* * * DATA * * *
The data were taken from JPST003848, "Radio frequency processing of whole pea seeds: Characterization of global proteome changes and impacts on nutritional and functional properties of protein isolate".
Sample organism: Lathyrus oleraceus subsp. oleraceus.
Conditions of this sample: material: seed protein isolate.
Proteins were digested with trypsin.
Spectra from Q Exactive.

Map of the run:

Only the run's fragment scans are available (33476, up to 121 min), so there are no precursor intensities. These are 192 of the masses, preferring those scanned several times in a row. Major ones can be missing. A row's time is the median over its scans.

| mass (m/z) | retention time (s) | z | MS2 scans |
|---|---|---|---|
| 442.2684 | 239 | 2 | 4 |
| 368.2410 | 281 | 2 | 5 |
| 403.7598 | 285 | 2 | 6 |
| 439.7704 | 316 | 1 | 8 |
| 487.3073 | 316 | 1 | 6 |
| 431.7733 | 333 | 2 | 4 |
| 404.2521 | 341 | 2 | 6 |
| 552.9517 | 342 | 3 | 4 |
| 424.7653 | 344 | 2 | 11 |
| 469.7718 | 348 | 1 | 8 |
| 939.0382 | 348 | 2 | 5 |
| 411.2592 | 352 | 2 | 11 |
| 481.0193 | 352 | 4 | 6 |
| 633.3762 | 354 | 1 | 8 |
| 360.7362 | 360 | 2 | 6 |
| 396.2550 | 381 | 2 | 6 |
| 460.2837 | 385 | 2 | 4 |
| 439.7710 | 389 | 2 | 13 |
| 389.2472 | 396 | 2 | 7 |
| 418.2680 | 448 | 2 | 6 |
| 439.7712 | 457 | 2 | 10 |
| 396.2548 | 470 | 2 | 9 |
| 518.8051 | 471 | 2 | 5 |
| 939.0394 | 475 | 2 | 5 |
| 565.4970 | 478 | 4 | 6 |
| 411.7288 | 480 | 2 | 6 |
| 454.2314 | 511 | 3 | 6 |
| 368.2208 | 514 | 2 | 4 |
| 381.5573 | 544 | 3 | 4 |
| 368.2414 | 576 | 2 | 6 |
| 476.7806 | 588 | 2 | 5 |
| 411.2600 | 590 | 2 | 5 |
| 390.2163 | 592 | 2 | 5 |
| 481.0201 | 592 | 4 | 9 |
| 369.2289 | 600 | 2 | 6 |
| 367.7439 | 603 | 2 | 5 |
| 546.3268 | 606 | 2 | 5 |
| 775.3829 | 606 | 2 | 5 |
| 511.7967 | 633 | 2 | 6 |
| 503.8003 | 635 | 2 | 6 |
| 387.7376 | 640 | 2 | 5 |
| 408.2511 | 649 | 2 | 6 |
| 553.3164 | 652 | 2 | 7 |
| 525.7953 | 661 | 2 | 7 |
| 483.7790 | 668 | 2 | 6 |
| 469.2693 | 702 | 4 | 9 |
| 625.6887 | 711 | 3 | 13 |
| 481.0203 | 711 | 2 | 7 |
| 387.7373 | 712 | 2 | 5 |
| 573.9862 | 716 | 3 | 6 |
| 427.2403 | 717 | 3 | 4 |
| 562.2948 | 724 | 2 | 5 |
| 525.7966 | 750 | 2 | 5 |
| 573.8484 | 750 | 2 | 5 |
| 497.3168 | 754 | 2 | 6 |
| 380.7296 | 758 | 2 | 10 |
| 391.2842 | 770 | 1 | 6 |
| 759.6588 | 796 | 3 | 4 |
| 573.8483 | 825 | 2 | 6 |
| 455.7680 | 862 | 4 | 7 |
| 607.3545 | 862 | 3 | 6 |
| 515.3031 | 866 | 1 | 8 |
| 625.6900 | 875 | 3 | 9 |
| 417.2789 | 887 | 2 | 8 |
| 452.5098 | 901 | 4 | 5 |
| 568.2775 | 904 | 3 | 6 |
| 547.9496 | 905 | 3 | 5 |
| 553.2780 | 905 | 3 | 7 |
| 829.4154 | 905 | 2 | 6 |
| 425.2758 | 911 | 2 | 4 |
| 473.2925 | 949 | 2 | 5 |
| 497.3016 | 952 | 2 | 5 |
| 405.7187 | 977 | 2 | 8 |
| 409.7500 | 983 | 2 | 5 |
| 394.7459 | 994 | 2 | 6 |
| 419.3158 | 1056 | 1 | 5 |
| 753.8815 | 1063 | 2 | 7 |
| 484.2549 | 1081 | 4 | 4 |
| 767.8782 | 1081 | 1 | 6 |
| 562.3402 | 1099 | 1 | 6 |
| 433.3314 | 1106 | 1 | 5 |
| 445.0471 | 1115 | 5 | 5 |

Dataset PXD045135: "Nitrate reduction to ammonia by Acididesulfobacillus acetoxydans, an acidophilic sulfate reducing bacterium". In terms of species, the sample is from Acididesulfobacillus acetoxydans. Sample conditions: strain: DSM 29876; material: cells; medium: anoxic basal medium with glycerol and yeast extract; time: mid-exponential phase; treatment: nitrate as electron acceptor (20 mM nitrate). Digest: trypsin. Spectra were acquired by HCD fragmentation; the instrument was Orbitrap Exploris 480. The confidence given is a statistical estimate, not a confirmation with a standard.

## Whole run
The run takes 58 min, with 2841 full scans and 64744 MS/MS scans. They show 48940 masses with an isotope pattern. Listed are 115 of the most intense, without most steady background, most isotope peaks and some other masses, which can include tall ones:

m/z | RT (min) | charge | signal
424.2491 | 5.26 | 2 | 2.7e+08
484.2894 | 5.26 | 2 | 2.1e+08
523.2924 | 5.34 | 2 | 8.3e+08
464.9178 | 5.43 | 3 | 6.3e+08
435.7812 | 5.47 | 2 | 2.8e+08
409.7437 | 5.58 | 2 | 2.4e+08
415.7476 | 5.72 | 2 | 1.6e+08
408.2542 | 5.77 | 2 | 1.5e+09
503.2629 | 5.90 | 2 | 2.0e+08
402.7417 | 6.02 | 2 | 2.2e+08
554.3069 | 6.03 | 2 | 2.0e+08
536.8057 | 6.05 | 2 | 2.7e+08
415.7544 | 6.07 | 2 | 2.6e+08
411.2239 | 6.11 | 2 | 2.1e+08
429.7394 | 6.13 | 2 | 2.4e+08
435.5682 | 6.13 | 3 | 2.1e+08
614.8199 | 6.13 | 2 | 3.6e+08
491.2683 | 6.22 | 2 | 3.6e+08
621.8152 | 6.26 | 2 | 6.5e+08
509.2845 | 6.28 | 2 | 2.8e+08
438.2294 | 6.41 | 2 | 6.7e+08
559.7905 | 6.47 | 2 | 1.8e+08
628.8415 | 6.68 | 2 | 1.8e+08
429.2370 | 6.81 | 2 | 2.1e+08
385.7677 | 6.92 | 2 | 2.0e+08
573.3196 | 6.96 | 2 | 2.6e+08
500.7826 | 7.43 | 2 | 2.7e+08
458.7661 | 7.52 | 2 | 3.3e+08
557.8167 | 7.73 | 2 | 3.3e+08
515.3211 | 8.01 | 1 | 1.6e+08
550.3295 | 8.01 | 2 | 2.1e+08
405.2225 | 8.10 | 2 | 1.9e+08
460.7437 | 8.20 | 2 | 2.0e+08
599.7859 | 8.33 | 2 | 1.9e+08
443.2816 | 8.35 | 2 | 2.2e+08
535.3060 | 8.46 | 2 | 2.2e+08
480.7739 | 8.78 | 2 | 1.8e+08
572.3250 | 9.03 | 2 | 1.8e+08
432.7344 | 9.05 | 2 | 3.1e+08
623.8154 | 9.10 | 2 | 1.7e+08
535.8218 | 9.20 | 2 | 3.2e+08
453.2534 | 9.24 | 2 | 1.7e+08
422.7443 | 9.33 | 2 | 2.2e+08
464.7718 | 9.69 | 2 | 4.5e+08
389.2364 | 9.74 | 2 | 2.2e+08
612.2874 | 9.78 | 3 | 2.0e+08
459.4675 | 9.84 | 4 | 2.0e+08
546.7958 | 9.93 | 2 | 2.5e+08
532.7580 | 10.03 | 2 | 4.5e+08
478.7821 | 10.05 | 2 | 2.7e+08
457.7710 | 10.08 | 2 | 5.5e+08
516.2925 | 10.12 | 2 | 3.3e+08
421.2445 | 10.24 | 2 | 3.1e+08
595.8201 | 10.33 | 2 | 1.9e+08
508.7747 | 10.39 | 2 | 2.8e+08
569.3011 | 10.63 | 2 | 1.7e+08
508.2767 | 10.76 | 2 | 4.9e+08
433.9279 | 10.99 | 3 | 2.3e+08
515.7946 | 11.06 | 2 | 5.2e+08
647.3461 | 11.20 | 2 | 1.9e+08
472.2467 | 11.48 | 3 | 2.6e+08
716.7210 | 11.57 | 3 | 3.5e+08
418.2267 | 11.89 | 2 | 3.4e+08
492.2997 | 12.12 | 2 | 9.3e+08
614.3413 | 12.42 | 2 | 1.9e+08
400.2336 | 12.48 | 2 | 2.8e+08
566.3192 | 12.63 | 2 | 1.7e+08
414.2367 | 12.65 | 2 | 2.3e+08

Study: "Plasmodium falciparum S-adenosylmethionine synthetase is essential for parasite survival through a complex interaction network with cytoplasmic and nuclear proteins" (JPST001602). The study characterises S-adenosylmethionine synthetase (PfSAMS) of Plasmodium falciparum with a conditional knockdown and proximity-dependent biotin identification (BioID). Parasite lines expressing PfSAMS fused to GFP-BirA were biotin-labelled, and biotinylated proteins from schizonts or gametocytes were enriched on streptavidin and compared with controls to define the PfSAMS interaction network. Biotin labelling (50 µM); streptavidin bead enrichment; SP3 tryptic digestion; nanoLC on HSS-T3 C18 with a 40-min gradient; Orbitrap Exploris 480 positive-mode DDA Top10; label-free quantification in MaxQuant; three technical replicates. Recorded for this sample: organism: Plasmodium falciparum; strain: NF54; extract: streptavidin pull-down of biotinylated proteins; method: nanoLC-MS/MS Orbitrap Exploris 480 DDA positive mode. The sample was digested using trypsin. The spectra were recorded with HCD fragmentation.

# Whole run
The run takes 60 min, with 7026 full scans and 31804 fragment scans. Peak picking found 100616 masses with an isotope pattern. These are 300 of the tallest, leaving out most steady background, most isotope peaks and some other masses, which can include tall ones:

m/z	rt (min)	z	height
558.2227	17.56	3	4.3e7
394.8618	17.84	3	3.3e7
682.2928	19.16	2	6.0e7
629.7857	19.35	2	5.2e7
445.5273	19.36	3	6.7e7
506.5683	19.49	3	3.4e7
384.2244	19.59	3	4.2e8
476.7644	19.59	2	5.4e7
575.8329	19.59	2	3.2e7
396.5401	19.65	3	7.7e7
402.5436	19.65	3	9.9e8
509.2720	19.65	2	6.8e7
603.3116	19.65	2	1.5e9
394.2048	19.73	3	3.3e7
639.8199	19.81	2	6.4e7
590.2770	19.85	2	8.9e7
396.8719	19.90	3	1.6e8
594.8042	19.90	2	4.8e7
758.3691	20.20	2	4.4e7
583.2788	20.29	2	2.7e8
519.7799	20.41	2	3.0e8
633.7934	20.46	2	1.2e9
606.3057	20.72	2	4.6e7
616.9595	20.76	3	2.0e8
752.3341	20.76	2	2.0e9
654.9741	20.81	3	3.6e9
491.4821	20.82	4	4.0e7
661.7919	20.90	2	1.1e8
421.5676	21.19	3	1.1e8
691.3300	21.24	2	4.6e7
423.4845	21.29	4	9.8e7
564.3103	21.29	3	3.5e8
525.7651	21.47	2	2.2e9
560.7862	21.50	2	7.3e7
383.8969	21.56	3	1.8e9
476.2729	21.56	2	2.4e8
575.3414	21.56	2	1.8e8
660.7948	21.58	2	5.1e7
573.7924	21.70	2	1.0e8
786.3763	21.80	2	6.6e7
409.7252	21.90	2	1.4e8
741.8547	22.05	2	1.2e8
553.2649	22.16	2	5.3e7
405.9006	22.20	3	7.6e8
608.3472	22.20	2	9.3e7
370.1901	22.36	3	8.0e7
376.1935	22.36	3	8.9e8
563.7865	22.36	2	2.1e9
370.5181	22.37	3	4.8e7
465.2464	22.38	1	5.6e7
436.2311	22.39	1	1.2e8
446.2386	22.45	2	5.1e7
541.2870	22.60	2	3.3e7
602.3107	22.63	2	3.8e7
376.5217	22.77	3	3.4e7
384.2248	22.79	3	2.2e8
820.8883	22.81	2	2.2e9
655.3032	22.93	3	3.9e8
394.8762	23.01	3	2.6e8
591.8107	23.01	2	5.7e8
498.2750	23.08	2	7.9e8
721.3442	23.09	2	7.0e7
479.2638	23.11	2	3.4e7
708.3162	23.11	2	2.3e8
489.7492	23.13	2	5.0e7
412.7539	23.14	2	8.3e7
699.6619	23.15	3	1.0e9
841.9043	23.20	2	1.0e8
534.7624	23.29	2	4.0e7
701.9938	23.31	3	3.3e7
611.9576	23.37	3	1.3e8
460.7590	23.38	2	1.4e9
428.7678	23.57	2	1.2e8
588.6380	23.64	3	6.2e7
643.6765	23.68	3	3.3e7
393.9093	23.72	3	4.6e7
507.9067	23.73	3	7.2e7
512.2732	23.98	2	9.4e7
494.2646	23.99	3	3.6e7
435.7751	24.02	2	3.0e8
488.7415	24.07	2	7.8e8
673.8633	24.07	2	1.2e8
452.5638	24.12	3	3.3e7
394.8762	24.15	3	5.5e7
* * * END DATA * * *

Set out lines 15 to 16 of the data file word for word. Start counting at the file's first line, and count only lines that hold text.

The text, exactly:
| 431.7733 | 333 | 2 | 4 |
| 404.2521 | 341 | 2 | 6 |